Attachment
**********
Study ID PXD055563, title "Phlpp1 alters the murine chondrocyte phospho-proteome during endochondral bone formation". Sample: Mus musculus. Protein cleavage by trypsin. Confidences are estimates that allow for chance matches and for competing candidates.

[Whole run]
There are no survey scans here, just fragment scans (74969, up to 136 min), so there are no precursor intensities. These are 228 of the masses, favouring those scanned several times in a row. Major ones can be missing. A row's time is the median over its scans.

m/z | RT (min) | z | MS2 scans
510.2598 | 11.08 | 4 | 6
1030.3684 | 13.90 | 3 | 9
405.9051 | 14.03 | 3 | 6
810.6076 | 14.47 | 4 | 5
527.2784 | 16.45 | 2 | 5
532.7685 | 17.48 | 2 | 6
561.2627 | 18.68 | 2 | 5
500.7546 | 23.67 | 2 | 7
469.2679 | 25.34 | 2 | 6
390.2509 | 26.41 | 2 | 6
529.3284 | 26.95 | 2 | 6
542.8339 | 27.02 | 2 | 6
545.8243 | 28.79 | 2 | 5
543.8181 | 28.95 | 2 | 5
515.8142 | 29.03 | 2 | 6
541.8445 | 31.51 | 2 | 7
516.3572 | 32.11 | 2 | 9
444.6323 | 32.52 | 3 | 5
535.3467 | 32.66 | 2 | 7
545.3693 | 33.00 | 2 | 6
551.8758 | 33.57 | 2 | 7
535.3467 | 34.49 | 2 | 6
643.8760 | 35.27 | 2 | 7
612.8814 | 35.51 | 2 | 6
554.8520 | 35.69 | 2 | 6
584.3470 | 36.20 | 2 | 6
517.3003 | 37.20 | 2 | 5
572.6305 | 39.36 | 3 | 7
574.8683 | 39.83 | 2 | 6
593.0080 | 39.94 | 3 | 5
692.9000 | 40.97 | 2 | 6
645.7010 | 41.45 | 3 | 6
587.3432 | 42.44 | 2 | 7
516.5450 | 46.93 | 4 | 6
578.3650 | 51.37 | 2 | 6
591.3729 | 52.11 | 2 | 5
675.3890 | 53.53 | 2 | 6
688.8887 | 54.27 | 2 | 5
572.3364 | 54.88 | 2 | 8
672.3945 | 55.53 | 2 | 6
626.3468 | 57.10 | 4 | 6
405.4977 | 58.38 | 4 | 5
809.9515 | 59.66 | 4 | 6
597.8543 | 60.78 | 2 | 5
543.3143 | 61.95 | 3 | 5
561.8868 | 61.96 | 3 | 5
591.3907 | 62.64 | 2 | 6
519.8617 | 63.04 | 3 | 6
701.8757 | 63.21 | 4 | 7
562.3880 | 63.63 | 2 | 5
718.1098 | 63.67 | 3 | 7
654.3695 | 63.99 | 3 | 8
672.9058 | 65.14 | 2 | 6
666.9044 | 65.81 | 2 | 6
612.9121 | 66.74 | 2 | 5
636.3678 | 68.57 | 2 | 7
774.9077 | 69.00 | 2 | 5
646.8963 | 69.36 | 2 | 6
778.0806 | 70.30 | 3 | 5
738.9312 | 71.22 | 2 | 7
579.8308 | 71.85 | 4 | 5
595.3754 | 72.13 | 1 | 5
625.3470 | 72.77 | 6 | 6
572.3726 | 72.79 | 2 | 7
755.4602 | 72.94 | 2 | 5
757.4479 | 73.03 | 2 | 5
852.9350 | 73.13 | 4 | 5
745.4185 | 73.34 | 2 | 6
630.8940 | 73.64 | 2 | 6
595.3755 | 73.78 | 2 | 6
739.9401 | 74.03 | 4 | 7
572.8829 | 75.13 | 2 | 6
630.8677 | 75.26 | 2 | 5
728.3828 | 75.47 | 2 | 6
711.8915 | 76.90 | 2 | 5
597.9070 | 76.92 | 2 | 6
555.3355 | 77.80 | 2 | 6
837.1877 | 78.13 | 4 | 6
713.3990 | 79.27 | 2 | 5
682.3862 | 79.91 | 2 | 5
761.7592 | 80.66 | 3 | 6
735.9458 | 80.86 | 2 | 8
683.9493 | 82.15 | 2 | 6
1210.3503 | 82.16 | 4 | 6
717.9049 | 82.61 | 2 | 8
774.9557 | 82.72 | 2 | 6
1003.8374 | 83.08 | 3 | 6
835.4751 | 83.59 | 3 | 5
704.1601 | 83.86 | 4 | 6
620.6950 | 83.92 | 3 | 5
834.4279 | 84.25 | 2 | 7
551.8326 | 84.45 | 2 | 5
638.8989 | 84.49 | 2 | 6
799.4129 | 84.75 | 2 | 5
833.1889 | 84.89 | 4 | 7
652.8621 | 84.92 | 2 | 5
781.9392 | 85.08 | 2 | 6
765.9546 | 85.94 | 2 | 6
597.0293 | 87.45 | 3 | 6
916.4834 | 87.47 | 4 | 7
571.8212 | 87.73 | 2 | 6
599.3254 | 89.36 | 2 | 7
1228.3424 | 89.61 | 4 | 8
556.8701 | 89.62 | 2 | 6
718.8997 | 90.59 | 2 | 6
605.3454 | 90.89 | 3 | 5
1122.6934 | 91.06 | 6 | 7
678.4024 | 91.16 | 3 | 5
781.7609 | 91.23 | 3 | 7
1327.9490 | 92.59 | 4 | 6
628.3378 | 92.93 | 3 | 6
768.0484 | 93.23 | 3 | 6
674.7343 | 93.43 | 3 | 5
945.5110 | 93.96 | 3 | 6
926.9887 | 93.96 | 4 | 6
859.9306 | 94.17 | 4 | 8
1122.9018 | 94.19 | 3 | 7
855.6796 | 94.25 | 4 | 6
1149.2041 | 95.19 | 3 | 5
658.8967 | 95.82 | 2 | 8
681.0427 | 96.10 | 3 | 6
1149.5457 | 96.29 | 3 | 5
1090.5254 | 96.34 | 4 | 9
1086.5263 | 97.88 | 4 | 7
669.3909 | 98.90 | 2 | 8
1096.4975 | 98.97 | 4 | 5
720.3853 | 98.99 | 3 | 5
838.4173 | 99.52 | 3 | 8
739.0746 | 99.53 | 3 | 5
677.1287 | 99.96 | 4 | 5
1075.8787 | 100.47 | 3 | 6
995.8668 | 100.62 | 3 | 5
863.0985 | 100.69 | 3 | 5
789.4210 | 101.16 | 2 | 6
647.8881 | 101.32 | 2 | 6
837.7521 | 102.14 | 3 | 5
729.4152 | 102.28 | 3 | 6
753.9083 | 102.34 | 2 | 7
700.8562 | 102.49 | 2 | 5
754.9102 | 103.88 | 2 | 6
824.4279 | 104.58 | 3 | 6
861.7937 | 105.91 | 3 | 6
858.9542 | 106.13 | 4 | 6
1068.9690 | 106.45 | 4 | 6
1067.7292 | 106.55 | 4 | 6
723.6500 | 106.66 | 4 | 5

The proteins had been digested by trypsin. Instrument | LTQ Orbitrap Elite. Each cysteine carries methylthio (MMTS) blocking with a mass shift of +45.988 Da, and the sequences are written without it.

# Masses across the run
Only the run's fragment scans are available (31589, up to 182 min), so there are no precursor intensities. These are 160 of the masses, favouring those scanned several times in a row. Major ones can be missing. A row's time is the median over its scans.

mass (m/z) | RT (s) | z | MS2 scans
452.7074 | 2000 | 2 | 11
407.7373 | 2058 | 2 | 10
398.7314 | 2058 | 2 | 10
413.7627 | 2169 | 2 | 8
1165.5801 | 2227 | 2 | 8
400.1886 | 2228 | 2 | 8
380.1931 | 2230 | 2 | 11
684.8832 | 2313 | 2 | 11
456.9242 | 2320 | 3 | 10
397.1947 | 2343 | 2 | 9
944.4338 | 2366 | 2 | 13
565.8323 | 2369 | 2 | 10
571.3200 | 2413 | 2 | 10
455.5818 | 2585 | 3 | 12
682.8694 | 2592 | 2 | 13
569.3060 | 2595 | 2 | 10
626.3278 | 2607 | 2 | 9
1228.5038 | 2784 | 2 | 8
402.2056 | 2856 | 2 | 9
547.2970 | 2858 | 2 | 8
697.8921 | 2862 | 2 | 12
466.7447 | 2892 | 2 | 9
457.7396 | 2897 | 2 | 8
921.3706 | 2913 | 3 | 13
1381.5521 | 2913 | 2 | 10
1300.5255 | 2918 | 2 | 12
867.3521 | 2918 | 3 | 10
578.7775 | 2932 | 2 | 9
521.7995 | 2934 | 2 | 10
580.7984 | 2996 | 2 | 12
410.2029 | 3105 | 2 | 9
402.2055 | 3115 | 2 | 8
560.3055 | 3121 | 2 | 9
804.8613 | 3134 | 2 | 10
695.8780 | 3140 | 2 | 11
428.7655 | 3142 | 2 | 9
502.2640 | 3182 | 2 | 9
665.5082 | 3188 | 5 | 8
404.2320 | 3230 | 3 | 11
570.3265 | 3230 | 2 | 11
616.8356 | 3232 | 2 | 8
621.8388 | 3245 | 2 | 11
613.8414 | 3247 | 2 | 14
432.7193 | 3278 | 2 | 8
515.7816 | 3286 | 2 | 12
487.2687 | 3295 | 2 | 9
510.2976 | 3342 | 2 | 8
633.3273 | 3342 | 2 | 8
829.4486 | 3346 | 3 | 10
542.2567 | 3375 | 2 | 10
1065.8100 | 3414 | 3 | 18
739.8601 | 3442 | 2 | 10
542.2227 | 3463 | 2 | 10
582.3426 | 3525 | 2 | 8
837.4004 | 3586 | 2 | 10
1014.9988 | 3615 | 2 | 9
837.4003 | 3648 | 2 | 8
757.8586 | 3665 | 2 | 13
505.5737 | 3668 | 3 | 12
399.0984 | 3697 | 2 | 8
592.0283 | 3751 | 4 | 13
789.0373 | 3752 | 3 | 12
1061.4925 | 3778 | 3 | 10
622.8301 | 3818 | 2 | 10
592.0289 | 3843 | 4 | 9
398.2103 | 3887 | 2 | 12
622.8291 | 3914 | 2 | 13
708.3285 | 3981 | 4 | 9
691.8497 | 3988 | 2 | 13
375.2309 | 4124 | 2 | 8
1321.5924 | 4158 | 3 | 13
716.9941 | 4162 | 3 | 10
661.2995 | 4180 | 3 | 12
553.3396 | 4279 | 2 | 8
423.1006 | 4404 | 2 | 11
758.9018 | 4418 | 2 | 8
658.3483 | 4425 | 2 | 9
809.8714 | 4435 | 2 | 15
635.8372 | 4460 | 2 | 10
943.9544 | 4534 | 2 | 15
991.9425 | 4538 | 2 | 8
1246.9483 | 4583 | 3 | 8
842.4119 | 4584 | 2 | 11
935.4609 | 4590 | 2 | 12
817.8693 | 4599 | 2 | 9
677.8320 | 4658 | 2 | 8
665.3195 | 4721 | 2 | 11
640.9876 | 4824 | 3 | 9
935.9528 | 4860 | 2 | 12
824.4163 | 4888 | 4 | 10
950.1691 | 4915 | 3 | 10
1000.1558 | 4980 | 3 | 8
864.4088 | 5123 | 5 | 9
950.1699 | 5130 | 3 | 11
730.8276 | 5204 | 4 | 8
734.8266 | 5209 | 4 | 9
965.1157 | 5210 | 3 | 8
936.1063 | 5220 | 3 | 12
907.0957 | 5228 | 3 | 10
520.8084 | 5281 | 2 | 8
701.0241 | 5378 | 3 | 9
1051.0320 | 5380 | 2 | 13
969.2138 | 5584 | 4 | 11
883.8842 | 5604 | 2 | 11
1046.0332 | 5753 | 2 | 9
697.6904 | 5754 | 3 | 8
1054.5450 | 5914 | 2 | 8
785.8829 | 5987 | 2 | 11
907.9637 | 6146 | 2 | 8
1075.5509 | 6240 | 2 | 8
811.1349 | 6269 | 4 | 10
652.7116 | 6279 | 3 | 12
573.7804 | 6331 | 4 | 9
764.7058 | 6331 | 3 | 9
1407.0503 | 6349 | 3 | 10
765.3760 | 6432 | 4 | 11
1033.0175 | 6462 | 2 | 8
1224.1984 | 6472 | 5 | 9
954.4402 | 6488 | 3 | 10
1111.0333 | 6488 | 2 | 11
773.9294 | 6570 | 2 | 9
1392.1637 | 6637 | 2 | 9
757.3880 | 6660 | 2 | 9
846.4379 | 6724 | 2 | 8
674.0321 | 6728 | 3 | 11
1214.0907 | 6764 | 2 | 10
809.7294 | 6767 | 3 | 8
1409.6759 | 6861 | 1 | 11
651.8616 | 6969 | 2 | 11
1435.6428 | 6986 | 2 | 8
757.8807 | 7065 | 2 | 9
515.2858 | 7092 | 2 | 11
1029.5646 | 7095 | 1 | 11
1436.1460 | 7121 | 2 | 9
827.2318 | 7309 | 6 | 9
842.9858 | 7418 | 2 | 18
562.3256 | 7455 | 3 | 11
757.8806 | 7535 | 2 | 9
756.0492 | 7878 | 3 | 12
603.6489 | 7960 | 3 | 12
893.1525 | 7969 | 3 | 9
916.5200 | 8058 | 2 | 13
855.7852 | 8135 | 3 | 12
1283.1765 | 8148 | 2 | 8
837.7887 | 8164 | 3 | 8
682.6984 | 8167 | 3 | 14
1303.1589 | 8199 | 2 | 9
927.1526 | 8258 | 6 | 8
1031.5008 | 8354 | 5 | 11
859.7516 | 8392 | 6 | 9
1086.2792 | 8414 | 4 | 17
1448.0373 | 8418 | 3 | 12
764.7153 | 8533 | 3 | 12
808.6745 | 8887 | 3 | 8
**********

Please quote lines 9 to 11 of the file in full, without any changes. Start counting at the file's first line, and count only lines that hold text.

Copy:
527.2784 | 16.45 | 2 | 5
532.7685 | 17.48 | 2 | 6
561.2627 | 18.68 | 2 | 5